Pope Francis gave the Roman Curia an earful, they say. Rather than limiting himself to general niceties and well-wishes in the traditional Christmas address, he told the cardinals, bishops and other members of the Curia what’s wrong with them and what they must improve to function properly again. They say.
Reality is a bit different, as it often is.
To start, the fact of a Pope giving a meaty address is nothing new, and certainly not when that Pope is Francis. He challenges his audience, and on this occasion he chose to do so in light of the preparation for Christmas, of which the sacrament of Confession is an important part. He lists no less than fifteen pitfalls that the Curia must look out for. But only the Curia? Not in the least. At the end of his list he says:
“Brothers, these sicknesses and these temptations are, naturally, a danger for every Christian and for every Curia, community, Congregation, parish, Ecclesial Movement, etc. and they can strike at the individual as much as at the communal level.”
We should all listen well to the Pope’s words in this, because the risks for the Curia are no different than the risk we ourselves run. Rather than seeing the fifteen points in the speech as stern warnings, we can turn them around and use them as good intentions for Christmas and the new year.
- Consider yourself as important as everyone else.
- Enjoy the gift of rest and relaxation, and the fruits of companionship and time for others and for God.
- Stay in touch with people and their feelings, wishes and hopes (as well as your own).
- Have confidence in the Holy Spirit in your work and life.
- Know your capabilities and those of others around you, and coordinate.
- Always remain in an encounter with the Lord.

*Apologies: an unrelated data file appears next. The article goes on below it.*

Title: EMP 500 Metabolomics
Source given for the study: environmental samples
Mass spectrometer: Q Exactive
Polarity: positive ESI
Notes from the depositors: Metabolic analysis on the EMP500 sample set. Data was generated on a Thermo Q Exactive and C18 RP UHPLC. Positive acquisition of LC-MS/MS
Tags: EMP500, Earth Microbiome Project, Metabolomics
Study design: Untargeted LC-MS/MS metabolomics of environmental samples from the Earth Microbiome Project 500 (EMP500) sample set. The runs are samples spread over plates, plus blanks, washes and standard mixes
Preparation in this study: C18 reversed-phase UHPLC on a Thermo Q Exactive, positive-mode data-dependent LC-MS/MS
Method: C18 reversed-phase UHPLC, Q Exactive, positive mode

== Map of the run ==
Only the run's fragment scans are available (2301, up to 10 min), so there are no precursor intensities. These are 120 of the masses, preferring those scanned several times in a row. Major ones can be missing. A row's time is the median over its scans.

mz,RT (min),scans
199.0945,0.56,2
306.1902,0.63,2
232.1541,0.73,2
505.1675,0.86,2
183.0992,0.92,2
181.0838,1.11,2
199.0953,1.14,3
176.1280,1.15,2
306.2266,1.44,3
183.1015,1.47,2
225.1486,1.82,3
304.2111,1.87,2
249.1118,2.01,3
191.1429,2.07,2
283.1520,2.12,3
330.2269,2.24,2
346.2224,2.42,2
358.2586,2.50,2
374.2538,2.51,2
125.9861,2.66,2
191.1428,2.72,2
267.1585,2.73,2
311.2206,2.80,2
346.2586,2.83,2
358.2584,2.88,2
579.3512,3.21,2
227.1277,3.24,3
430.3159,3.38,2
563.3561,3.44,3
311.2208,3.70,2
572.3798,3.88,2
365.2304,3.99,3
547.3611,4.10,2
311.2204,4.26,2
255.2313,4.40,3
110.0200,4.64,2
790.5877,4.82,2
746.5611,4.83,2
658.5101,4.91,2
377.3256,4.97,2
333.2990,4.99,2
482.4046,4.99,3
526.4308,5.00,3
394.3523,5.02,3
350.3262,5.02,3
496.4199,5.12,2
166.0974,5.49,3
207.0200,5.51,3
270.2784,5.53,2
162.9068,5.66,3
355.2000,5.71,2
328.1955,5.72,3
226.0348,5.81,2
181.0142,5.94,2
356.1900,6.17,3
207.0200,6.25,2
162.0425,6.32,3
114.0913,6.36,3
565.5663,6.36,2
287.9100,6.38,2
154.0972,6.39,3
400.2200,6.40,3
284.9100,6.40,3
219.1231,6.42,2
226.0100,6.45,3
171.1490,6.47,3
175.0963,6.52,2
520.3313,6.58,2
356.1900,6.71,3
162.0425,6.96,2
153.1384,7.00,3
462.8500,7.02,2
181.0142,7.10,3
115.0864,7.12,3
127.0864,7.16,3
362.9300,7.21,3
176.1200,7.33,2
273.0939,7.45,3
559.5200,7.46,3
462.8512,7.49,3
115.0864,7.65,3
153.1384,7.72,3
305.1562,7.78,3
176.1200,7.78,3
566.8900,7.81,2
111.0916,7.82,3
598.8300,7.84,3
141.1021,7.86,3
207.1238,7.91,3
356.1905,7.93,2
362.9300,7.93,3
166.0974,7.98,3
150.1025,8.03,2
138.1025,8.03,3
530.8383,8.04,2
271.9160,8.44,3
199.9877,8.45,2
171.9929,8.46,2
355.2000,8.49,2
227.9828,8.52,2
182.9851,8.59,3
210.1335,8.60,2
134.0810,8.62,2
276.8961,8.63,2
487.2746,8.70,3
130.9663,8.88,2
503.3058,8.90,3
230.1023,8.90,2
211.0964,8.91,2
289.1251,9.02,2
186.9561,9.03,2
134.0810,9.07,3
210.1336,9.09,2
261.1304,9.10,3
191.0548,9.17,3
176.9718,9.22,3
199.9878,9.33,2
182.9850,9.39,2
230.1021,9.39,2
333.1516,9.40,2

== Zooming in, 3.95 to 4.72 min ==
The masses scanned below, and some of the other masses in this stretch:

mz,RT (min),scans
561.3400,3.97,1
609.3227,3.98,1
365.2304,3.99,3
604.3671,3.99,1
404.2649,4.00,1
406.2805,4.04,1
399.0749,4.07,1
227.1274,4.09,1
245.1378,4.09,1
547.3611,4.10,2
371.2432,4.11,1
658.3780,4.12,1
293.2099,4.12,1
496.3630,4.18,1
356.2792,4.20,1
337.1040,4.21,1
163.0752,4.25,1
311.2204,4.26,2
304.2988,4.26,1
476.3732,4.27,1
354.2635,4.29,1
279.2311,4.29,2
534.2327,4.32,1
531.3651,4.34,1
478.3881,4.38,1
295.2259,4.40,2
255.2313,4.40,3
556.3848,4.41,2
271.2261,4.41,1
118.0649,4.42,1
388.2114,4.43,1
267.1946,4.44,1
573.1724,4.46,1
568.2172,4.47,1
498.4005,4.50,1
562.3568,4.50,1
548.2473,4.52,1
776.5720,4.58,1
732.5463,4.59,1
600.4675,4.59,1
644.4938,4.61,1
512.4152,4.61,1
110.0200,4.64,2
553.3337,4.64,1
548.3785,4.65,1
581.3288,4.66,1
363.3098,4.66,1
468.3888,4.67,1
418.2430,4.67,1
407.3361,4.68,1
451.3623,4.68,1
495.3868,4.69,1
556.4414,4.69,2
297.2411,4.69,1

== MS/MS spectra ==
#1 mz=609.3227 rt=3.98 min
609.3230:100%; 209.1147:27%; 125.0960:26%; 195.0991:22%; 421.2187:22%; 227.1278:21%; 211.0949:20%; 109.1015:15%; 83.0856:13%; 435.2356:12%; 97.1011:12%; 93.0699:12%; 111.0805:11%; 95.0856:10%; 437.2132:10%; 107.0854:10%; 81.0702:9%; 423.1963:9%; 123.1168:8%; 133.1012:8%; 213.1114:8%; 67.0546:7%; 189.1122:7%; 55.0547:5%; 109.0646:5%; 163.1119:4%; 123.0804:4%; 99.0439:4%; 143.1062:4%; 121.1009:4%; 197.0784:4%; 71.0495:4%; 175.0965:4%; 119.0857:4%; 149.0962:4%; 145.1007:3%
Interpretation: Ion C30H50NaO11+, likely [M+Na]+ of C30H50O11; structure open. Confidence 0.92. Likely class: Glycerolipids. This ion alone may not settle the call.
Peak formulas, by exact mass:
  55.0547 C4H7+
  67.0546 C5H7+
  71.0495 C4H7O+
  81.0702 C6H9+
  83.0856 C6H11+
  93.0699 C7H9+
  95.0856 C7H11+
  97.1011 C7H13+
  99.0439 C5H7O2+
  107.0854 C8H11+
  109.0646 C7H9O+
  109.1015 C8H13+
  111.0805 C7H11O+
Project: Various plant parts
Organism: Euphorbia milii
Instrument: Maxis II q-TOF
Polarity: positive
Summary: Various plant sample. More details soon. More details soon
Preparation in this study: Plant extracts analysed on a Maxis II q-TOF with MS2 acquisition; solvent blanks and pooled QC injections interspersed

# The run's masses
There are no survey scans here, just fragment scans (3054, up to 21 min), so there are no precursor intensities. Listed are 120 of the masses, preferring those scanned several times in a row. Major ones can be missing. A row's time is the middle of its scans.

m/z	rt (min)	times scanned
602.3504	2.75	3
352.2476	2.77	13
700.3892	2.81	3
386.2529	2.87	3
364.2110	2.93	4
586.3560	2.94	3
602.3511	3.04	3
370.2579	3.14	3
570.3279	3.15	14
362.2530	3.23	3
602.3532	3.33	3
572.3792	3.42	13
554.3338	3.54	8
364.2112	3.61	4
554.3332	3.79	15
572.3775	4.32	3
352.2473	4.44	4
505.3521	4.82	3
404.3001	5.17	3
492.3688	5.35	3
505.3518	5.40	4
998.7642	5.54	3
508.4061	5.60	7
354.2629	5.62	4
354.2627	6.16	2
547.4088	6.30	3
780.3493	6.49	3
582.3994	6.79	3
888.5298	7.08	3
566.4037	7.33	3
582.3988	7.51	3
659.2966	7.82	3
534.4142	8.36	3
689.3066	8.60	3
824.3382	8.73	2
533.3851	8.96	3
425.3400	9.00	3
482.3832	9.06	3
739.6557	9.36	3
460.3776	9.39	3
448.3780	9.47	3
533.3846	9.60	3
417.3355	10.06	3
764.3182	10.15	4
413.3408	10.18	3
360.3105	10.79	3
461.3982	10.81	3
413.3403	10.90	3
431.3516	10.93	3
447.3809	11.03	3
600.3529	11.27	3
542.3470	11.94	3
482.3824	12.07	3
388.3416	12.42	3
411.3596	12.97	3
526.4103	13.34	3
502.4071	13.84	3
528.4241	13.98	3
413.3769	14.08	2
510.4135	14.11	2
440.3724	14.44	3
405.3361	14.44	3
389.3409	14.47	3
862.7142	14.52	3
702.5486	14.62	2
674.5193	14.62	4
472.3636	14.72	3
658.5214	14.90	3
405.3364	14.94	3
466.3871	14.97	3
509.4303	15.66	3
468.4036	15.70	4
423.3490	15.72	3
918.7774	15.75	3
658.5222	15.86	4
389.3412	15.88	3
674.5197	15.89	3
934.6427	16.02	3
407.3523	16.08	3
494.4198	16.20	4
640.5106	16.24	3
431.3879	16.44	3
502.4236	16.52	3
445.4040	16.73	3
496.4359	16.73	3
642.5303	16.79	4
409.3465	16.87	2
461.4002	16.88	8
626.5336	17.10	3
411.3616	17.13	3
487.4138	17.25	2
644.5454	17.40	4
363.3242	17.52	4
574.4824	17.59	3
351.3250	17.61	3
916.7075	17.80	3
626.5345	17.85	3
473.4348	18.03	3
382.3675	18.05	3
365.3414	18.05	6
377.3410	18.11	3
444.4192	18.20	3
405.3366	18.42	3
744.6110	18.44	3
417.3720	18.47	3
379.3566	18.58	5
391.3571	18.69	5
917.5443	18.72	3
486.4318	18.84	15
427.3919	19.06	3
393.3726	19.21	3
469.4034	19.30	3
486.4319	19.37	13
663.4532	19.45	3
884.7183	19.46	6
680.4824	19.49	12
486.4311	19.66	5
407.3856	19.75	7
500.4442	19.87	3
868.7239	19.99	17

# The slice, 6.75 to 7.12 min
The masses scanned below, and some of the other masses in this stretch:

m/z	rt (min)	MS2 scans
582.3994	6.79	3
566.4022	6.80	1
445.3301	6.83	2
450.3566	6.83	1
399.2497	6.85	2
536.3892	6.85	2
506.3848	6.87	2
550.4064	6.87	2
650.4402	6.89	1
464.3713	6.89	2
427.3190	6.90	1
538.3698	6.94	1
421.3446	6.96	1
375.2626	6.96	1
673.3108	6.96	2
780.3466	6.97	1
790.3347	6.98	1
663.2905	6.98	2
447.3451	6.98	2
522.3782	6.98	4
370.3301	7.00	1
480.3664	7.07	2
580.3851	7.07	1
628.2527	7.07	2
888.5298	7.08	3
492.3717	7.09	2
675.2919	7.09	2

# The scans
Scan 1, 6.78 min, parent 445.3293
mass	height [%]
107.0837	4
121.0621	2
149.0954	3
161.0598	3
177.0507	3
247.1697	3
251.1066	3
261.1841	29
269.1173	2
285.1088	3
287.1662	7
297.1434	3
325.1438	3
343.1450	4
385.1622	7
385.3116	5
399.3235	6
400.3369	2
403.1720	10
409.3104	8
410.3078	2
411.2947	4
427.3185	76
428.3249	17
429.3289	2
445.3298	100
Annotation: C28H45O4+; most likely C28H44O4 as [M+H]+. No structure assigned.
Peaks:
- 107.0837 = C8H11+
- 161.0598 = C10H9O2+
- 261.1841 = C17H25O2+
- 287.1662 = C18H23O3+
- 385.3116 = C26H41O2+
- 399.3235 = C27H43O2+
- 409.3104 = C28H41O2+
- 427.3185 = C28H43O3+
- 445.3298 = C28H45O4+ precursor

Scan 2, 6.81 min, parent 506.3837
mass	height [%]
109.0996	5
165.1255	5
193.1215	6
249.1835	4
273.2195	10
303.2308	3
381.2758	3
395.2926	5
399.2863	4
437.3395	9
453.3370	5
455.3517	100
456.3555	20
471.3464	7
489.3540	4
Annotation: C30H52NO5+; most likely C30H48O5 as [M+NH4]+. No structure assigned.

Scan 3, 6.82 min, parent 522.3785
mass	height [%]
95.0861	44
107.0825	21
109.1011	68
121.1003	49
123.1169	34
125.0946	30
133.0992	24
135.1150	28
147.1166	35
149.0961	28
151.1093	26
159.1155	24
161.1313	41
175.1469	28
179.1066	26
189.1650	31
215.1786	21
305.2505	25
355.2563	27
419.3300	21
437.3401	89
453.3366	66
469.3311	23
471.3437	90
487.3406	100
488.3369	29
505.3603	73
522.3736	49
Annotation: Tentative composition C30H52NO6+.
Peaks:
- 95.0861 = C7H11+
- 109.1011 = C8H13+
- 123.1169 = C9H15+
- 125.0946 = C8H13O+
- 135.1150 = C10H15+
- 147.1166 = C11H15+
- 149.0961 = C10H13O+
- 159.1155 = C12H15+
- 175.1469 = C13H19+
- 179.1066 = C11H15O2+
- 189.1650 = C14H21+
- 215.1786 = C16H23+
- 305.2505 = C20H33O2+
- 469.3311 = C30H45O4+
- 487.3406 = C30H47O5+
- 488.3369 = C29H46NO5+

- Stay true to yourself and consider the interests of others as much as those of yourself.
- Always remain a shepherd for others, through example and care.
- Speak directly, openly and without complaining.
- Think of duties, not just rights, and honour God rather than persons.
- Think of others, share with them and take joy in what they say and do.
- Be happy, and don’t take yourself too seriously.
- Travel lightly through life, don’t be weighed down by possessions.
- Remain open to others, also as a group.
- Don’t show off or take pride in your abilities or achievements.
Good advice, if not always easy. I suspect that if we apply these good intentions, the change will be astounding. And it’s not our change, achieved by us, but by the Holy Spirit working in us. As Pope Francis says:
“We must clarify that it is only the Holy Spirit – the soul of the Mystical Body of Christ, as the Nicene-Constantinopolitan Creed affirms: “I believe … in the Holy Spirit, Lord and giver of life” – who heals every infirmity. It is the Holy Spirit who supports every sincere effort of purification and every good will of conversion. He it is who makes us understand that every member participates in the sanctification of the Body and in its weakening. He is the promoter of harmony: “ipse harmonia est,” says Saint Basil. Saint Augustine says to us: “While a part adheres to the body, its healing is not despaired of; instead, what was cut off cannot be taken care of or healed.”